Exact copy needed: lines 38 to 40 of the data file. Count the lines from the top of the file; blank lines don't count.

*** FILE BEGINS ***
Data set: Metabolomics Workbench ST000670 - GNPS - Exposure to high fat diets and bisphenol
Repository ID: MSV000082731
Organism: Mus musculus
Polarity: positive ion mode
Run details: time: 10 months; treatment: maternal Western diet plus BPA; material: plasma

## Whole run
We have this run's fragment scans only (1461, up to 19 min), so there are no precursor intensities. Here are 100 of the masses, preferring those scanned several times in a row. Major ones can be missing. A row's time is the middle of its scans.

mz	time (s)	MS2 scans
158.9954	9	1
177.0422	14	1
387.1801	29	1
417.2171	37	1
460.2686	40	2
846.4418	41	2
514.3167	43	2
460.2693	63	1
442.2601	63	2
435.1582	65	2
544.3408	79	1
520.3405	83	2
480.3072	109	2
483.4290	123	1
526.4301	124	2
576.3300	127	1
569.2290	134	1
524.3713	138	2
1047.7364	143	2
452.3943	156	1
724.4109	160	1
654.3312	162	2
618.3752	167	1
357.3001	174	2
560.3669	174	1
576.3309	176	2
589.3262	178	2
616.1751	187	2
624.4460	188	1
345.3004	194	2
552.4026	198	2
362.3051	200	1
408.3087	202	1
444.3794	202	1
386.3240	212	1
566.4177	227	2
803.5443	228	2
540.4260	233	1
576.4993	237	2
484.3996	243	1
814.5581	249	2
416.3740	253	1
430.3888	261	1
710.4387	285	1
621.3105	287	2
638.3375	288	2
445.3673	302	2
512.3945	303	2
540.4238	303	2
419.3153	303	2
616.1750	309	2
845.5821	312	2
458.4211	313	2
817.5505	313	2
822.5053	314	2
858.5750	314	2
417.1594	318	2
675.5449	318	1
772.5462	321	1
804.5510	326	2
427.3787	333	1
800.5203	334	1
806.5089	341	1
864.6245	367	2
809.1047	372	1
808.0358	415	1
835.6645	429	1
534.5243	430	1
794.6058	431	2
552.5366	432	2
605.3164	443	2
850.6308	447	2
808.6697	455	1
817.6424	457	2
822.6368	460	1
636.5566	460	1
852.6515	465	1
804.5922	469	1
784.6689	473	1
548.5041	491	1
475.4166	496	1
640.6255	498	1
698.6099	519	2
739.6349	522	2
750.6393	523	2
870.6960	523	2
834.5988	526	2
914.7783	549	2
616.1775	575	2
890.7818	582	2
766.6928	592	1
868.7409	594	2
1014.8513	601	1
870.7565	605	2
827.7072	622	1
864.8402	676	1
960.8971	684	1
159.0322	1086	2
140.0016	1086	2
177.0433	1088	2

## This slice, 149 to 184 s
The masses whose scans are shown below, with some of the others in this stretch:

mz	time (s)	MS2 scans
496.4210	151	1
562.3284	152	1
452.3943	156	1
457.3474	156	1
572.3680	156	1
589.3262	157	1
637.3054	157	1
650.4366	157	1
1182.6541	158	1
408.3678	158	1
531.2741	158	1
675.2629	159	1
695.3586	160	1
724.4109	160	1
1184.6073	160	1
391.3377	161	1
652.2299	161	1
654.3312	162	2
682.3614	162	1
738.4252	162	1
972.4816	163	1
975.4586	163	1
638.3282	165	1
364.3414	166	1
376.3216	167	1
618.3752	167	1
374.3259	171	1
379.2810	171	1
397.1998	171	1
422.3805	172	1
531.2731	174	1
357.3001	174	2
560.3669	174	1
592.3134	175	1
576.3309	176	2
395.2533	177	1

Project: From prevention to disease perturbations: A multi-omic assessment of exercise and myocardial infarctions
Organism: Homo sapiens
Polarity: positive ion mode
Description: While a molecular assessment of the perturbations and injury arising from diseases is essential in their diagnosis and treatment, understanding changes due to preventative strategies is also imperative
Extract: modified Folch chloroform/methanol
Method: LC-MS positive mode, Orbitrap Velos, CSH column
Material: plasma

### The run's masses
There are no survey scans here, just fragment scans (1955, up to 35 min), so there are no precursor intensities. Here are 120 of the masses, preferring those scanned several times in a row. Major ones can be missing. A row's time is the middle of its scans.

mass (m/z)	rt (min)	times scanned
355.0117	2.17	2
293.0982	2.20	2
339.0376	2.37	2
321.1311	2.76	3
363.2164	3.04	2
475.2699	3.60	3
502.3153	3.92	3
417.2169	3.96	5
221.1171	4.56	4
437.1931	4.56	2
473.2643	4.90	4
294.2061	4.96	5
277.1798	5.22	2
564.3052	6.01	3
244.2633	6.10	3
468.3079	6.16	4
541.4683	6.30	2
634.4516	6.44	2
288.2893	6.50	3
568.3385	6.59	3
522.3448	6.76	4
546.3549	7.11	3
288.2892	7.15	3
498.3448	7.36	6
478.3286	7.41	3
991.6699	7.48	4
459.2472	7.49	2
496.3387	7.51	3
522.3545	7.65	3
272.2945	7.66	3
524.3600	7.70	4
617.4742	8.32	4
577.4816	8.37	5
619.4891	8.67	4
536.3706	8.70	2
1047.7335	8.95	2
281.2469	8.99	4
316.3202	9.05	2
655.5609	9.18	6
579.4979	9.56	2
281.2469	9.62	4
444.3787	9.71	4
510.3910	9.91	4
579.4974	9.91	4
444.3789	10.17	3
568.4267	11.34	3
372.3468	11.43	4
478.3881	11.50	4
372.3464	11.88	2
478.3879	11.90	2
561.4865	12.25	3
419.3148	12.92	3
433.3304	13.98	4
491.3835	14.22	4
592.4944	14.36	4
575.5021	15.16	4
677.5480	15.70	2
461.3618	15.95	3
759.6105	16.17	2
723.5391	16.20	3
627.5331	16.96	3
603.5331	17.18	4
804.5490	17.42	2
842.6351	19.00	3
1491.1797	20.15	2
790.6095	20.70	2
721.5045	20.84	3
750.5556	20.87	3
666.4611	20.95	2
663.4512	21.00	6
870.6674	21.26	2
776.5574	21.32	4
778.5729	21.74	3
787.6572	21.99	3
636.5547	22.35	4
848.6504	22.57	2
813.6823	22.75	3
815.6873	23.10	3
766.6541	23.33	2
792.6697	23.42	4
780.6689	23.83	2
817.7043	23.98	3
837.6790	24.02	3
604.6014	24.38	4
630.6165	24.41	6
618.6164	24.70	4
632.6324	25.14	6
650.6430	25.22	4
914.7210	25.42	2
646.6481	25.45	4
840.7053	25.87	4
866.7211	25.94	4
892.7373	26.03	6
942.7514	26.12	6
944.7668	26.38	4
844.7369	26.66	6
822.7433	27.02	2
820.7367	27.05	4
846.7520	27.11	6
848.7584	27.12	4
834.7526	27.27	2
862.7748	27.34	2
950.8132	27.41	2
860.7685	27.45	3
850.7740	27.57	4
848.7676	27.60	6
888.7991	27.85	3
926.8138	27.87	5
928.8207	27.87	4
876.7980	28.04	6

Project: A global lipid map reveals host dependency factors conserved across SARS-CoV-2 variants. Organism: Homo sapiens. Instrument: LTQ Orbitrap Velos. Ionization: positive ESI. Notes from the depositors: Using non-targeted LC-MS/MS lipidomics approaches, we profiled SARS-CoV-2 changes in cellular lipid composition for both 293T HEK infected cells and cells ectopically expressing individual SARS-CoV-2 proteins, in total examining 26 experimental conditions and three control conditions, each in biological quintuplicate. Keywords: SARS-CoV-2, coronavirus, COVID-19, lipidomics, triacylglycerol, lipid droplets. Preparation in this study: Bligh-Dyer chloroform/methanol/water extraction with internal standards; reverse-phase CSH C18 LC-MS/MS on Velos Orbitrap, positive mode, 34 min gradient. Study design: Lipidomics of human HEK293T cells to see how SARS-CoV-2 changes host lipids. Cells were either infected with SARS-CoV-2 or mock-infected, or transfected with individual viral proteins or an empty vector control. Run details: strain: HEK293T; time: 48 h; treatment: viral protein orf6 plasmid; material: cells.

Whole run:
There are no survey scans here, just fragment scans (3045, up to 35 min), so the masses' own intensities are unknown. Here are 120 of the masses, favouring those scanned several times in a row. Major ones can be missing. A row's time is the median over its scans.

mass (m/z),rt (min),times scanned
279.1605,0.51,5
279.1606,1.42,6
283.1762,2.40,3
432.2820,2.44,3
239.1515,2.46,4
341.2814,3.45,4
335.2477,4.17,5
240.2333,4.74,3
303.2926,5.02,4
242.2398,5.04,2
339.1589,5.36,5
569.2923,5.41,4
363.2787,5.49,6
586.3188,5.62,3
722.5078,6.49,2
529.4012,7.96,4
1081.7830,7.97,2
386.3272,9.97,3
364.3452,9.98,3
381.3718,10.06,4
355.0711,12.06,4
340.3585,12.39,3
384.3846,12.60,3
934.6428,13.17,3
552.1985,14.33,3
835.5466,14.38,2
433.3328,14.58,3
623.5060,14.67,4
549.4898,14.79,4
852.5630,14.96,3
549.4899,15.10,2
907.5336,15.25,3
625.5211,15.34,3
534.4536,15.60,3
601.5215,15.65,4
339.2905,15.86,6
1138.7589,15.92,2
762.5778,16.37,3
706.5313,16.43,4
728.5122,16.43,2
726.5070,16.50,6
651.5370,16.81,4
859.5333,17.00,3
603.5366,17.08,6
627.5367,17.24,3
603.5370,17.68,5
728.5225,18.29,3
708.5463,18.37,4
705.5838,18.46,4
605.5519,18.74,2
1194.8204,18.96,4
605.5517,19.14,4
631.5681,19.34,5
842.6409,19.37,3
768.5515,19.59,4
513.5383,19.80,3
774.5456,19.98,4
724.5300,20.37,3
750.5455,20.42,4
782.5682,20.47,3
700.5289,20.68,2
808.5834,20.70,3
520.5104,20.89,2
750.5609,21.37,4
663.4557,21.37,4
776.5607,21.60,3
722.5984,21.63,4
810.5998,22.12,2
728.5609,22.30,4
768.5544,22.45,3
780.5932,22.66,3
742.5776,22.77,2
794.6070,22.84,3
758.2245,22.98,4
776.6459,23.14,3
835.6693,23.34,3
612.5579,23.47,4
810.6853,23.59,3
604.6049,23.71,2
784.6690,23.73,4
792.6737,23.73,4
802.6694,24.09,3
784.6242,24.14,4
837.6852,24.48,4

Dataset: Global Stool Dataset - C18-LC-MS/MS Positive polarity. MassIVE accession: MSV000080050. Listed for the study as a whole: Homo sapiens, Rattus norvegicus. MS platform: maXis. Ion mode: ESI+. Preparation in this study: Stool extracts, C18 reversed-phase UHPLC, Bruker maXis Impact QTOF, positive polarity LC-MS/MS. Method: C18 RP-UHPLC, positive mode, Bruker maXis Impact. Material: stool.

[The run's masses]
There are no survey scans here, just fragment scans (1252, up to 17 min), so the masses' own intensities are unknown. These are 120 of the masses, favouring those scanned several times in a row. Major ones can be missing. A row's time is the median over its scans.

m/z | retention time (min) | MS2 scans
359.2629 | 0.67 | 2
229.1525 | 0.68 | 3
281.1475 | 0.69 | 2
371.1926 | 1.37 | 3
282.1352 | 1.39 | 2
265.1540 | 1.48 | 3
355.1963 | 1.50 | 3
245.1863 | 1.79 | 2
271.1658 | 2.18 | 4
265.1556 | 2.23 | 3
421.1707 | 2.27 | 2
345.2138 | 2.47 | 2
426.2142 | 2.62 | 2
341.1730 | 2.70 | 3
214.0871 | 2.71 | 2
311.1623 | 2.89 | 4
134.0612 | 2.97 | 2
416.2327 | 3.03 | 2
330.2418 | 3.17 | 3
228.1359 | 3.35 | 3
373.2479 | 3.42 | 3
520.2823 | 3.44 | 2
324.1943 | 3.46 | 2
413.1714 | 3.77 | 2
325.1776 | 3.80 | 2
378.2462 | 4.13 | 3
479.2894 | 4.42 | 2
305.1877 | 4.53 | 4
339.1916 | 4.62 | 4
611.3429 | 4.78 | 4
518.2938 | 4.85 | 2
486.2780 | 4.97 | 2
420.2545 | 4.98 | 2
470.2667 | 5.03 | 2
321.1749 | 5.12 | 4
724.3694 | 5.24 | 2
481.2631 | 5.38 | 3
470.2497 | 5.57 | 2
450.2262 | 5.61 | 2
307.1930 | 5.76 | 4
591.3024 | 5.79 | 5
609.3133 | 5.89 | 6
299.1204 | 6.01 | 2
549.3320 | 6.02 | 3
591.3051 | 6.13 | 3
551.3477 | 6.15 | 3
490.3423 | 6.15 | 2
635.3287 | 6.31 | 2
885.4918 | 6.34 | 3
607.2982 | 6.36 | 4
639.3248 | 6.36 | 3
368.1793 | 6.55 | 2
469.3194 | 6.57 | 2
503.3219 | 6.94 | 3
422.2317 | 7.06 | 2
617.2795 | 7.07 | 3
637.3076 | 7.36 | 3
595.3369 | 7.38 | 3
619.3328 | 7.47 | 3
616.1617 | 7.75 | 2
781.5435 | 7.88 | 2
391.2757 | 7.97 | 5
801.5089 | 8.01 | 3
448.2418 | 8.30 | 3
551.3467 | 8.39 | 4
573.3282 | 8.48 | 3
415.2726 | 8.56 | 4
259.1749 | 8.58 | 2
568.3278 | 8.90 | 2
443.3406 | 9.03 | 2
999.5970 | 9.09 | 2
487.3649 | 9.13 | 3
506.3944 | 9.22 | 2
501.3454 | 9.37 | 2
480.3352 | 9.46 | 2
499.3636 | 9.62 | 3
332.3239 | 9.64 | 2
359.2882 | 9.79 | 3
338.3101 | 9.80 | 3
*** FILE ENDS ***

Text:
345.3004	194	2
552.4026	198	2
362.3051	200	1